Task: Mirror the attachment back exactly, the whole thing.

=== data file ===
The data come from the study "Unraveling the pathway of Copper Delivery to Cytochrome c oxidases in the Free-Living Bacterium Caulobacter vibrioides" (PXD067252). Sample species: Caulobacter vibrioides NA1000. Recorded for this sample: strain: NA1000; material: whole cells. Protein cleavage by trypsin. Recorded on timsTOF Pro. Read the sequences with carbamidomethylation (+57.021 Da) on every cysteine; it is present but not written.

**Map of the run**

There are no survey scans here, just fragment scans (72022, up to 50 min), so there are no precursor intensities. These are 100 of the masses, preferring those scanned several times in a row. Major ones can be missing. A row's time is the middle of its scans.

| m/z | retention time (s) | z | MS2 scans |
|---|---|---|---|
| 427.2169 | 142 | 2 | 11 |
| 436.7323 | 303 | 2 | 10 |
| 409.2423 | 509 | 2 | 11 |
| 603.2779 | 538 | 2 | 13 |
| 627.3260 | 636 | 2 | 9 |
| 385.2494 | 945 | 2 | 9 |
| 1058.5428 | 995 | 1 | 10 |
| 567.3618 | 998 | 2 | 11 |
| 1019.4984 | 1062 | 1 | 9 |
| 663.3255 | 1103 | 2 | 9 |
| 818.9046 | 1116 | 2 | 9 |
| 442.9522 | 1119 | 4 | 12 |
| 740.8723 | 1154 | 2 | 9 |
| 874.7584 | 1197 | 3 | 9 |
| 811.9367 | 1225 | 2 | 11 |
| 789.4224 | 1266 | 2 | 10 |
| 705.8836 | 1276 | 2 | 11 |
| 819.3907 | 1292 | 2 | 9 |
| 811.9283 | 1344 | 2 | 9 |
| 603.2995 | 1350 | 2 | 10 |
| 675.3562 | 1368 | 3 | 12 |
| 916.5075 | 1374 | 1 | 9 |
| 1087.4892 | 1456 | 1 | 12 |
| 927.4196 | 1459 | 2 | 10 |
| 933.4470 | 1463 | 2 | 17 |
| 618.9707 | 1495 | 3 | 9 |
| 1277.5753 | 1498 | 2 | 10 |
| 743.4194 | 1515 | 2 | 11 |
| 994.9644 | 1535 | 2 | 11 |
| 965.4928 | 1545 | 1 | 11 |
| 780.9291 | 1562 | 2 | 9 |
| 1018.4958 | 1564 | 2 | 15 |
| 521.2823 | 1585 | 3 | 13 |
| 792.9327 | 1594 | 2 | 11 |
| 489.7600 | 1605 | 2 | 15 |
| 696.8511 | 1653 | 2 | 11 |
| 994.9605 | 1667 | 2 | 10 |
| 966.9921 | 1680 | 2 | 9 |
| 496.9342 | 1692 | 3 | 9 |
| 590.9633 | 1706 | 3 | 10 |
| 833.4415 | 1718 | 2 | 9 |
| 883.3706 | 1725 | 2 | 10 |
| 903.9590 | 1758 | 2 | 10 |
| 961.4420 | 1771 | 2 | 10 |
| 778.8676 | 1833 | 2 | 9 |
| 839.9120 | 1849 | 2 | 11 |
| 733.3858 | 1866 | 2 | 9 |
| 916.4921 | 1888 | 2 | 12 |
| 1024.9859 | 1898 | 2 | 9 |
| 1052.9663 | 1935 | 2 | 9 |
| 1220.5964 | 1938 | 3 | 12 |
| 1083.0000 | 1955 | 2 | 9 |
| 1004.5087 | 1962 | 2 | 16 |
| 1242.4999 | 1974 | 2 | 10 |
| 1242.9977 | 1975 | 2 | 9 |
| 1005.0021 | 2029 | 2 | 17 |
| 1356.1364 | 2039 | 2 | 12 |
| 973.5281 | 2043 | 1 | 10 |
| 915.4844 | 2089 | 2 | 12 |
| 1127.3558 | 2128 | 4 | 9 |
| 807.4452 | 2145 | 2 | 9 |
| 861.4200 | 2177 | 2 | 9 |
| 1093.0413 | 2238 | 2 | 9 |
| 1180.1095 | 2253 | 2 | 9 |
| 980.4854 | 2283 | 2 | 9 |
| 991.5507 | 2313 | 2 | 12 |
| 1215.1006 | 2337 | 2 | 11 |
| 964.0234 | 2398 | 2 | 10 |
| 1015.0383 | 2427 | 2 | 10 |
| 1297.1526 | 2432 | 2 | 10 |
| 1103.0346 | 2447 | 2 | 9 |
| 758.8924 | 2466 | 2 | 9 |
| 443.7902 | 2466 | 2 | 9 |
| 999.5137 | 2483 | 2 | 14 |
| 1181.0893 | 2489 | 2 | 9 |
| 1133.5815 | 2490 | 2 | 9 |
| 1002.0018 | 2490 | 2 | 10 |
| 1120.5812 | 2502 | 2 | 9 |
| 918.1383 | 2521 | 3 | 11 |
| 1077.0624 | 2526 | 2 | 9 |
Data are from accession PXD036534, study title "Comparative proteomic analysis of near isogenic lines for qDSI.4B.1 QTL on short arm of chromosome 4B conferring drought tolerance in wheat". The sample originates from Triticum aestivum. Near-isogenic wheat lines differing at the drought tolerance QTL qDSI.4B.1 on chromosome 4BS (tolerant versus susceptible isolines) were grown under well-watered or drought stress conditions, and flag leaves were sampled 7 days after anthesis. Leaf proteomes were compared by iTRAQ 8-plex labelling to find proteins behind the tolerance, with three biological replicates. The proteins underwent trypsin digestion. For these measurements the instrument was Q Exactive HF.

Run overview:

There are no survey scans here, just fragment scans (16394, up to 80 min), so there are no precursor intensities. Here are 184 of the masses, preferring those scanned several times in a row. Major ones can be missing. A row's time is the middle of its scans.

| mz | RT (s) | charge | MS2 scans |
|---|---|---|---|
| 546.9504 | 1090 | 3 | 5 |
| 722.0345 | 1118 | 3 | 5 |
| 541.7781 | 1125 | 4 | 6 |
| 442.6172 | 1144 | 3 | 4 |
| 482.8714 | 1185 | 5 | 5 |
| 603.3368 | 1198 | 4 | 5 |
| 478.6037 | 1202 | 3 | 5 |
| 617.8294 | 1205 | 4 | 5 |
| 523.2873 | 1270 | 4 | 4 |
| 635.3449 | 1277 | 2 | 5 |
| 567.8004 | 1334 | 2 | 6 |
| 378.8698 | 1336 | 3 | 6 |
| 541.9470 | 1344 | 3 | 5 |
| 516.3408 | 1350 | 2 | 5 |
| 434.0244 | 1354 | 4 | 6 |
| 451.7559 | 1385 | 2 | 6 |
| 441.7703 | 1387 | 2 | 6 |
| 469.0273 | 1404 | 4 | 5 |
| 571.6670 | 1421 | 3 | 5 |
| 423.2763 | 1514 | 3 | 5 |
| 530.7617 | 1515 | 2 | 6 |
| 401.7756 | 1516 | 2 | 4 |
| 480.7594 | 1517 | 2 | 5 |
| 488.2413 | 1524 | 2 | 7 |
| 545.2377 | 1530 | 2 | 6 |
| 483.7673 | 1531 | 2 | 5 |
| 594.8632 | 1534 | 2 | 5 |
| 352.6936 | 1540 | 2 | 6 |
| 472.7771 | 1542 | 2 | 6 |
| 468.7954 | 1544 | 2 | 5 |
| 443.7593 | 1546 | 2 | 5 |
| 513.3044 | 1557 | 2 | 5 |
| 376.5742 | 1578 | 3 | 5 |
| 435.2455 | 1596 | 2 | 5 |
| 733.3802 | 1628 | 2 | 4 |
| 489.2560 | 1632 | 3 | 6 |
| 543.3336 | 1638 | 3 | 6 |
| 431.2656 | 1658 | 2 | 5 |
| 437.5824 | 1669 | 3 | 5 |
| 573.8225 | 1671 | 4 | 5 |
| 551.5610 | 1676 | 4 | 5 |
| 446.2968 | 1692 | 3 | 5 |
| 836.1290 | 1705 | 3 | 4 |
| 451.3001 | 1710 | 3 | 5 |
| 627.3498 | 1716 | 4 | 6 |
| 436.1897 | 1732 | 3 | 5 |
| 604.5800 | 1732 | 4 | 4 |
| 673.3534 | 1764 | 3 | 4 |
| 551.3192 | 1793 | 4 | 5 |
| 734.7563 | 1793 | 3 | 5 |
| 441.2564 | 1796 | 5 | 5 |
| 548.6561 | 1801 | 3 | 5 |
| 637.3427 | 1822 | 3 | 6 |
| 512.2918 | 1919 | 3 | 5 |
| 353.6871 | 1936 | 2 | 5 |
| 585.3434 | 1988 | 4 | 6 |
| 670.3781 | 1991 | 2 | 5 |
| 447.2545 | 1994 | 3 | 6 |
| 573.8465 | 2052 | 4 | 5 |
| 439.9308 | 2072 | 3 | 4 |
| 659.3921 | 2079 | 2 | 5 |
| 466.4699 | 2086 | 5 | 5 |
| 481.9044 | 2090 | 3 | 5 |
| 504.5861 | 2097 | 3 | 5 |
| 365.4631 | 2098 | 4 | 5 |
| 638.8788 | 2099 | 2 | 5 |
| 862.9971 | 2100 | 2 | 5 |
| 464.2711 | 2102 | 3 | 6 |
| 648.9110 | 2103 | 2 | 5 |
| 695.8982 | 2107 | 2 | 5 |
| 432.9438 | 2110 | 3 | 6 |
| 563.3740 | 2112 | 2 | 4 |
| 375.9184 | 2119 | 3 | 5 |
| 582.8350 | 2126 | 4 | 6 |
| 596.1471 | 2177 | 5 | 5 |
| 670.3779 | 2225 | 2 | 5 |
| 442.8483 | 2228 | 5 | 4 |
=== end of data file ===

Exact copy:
The data come from the study "Unraveling the pathway of Copper Delivery to Cytochrome c oxidases in the Free-Living Bacterium Caulobacter vibrioides" (PXD067252). Sample species: Caulobacter vibrioides NA1000. Recorded for this sample: strain: NA1000; material: whole cells. Protein cleavage by trypsin. Recorded on timsTOF Pro. Read the sequences with carbamidomethylation (+57.021 Da) on every cysteine; it is present but not written.

**Map of the run**

There are no survey scans here, just fragment scans (72022, up to 50 min), so there are no precursor intensities. These are 100 of the masses, preferring those scanned several times in a row. Major ones can be missing. A row's time is the middle of its scans.

| m/z | retention time (s) | z | MS2 scans |
|---|---|---|---|
| 427.2169 | 142 | 2 | 11 |
| 436.7323 | 303 | 2 | 10 |
| 409.2423 | 509 | 2 | 11 |
| 603.2779 | 538 | 2 | 13 |
| 627.3260 | 636 | 2 | 9 |
| 385.2494 | 945 | 2 | 9 |
| 1058.5428 | 995 | 1 | 10 |
| 567.3618 | 998 | 2 | 11 |
| 1019.4984 | 1062 | 1 | 9 |
| 663.3255 | 1103 | 2 | 9 |
| 818.9046 | 1116 | 2 | 9 |
| 442.9522 | 1119 | 4 | 12 |
| 740.8723 | 1154 | 2 | 9 |
| 874.7584 | 1197 | 3 | 9 |
| 811.9367 | 1225 | 2 | 11 |
| 789.4224 | 1266 | 2 | 10 |
| 705.8836 | 1276 | 2 | 11 |
| 819.3907 | 1292 | 2 | 9 |
| 811.9283 | 1344 | 2 | 9 |
| 603.2995 | 1350 | 2 | 10 |
| 675.3562 | 1368 | 3 | 12 |
| 916.5075 | 1374 | 1 | 9 |
| 1087.4892 | 1456 | 1 | 12 |
| 927.4196 | 1459 | 2 | 10 |
| 933.4470 | 1463 | 2 | 17 |
| 618.9707 | 1495 | 3 | 9 |
| 1277.5753 | 1498 | 2 | 10 |
| 743.4194 | 1515 | 2 | 11 |
| 994.9644 | 1535 | 2 | 11 |
| 965.4928 | 1545 | 1 | 11 |
| 780.9291 | 1562 | 2 | 9 |
| 1018.4958 | 1564 | 2 | 15 |
| 521.2823 | 1585 | 3 | 13 |
| 792.9327 | 1594 | 2 | 11 |
| 489.7600 | 1605 | 2 | 15 |
| 696.8511 | 1653 | 2 | 11 |
| 994.9605 | 1667 | 2 | 10 |
| 966.9921 | 1680 | 2 | 9 |
| 496.9342 | 1692 | 3 | 9 |
| 590.9633 | 1706 | 3 | 10 |
| 833.4415 | 1718 | 2 | 9 |
| 883.3706 | 1725 | 2 | 10 |
| 903.9590 | 1758 | 2 | 10 |
| 961.4420 | 1771 | 2 | 10 |
| 778.8676 | 1833 | 2 | 9 |
| 839.9120 | 1849 | 2 | 11 |
| 733.3858 | 1866 | 2 | 9 |
| 916.4921 | 1888 | 2 | 12 |
| 1024.9859 | 1898 | 2 | 9 |
| 1052.9663 | 1935 | 2 | 9 |
| 1220.5964 | 1938 | 3 | 12 |
| 1083.0000 | 1955 | 2 | 9 |
| 1004.5087 | 1962 | 2 | 16 |
| 1242.4999 | 1974 | 2 | 10 |
| 1242.9977 | 1975 | 2 | 9 |
| 1005.0021 | 2029 | 2 | 17 |
| 1356.1364 | 2039 | 2 | 12 |
| 973.5281 | 2043 | 1 | 10 |
| 915.4844 | 2089 | 2 | 12 |
| 1127.3558 | 2128 | 4 | 9 |
| 807.4452 | 2145 | 2 | 9 |
| 861.4200 | 2177 | 2 | 9 |
| 1093.0413 | 2238 | 2 | 9 |
| 1180.1095 | 2253 | 2 | 9 |
| 980.4854 | 2283 | 2 | 9 |
| 991.5507 | 2313 | 2 | 12 |
| 1215.1006 | 2337 | 2 | 11 |
| 964.0234 | 2398 | 2 | 10 |
| 1015.0383 | 2427 | 2 | 10 |
| 1297.1526 | 2432 | 2 | 10 |
| 1103.0346 | 2447 | 2 | 9 |
| 758.8924 | 2466 | 2 | 9 |
| 443.7902 | 2466 | 2 | 9 |
| 999.5137 | 2483 | 2 | 14 |
| 1181.0893 | 2489 | 2 | 9 |
| 1133.5815 | 2490 | 2 | 9 |
| 1002.0018 | 2490 | 2 | 10 |
| 1120.5812 | 2502 | 2 | 9 |
| 918.1383 | 2521 | 3 | 11 |
| 1077.0624 | 2526 | 2 | 9 |
Data are from accession PXD036534, study title "Comparative proteomic analysis of near isogenic lines for qDSI.4B.1 QTL on short arm of chromosome 4B conferring drought tolerance in wheat". The sample originates from Triticum aestivum. Near-isogenic wheat lines differing at the drought tolerance QTL qDSI.4B.1 on chromosome 4BS (tolerant versus susceptible isolines) were grown under well-watered or drought stress conditions, and flag leaves were sampled 7 days after anthesis. Leaf proteomes were compared by iTRAQ 8-plex labelling to find proteins behind the tolerance, with three biological replicates. The proteins underwent trypsin digestion. For these measurements the instrument was Q Exactive HF.

Run overview:

There are no survey scans here, just fragment scans (16394, up to 80 min), so there are no precursor intensities. Here are 184 of the masses, preferring those scanned several times in a row. Major ones can be missing. A row's time is the middle of its scans.

| mz | RT (s) | charge | MS2 scans |
|---|---|---|---|
| 546.9504 | 1090 | 3 | 5 |
| 722.0345 | 1118 | 3 | 5 |
| 541.7781 | 1125 | 4 | 6 |
| 442.6172 | 1144 | 3 | 4 |
| 482.8714 | 1185 | 5 | 5 |
| 603.3368 | 1198 | 4 | 5 |
| 478.6037 | 1202 | 3 | 5 |
| 617.8294 | 1205 | 4 | 5 |
| 523.2873 | 1270 | 4 | 4 |
| 635.3449 | 1277 | 2 | 5 |
| 567.8004 | 1334 | 2 | 6 |
| 378.8698 | 1336 | 3 | 6 |
| 541.9470 | 1344 | 3 | 5 |
| 516.3408 | 1350 | 2 | 5 |
| 434.0244 | 1354 | 4 | 6 |
| 451.7559 | 1385 | 2 | 6 |
| 441.7703 | 1387 | 2 | 6 |
| 469.0273 | 1404 | 4 | 5 |
| 571.6670 | 1421 | 3 | 5 |
| 423.2763 | 1514 | 3 | 5 |
| 530.7617 | 1515 | 2 | 6 |
| 401.7756 | 1516 | 2 | 4 |
| 480.7594 | 1517 | 2 | 5 |
| 488.2413 | 1524 | 2 | 7 |
| 545.2377 | 1530 | 2 | 6 |
| 483.7673 | 1531 | 2 | 5 |
| 594.8632 | 1534 | 2 | 5 |
| 352.6936 | 1540 | 2 | 6 |
| 472.7771 | 1542 | 2 | 6 |
| 468.7954 | 1544 | 2 | 5 |
| 443.7593 | 1546 | 2 | 5 |
| 513.3044 | 1557 | 2 | 5 |
| 376.5742 | 1578 | 3 | 5 |
| 435.2455 | 1596 | 2 | 5 |
| 733.3802 | 1628 | 2 | 4 |
| 489.2560 | 1632 | 3 | 6 |
| 543.3336 | 1638 | 3 | 6 |
| 431.2656 | 1658 | 2 | 5 |
| 437.5824 | 1669 | 3 | 5 |
| 573.8225 | 1671 | 4 | 5 |
| 551.5610 | 1676 | 4 | 5 |
| 446.2968 | 1692 | 3 | 5 |
| 836.1290 | 1705 | 3 | 4 |
| 451.3001 | 1710 | 3 | 5 |
| 627.3498 | 1716 | 4 | 6 |
| 436.1897 | 1732 | 3 | 5 |
| 604.5800 | 1732 | 4 | 4 |
| 673.3534 | 1764 | 3 | 4 |
| 551.3192 | 1793 | 4 | 5 |
| 734.7563 | 1793 | 3 | 5 |
| 441.2564 | 1796 | 5 | 5 |
| 548.6561 | 1801 | 3 | 5 |
| 637.3427 | 1822 | 3 | 6 |
| 512.2918 | 1919 | 3 | 5 |
| 353.6871 | 1936 | 2 | 5 |
| 585.3434 | 1988 | 4 | 6 |
| 670.3781 | 1991 | 2 | 5 |
| 447.2545 | 1994 | 3 | 6 |
| 573.8465 | 2052 | 4 | 5 |
| 439.9308 | 2072 | 3 | 4 |
| 659.3921 | 2079 | 2 | 5 |
| 466.4699 | 2086 | 5 | 5 |
| 481.9044 | 2090 | 3 | 5 |
| 504.5861 | 2097 | 3 | 5 |
| 365.4631 | 2098 | 4 | 5 |
| 638.8788 | 2099 | 2 | 5 |
| 862.9971 | 2100 | 2 | 5 |
| 464.2711 | 2102 | 3 | 6 |
| 648.9110 | 2103 | 2 | 5 |
| 695.8982 | 2107 | 2 | 5 |
| 432.9438 | 2110 | 3 | 6 |
| 563.3740 | 2112 | 2 | 4 |
| 375.9184 | 2119 | 3 | 5 |
| 582.8350 | 2126 | 4 | 6 |
| 596.1471 | 2177 | 5 | 5 |
| 670.3779 | 2225 | 2 | 5 |
| 442.8483 | 2228 | 5 | 4 |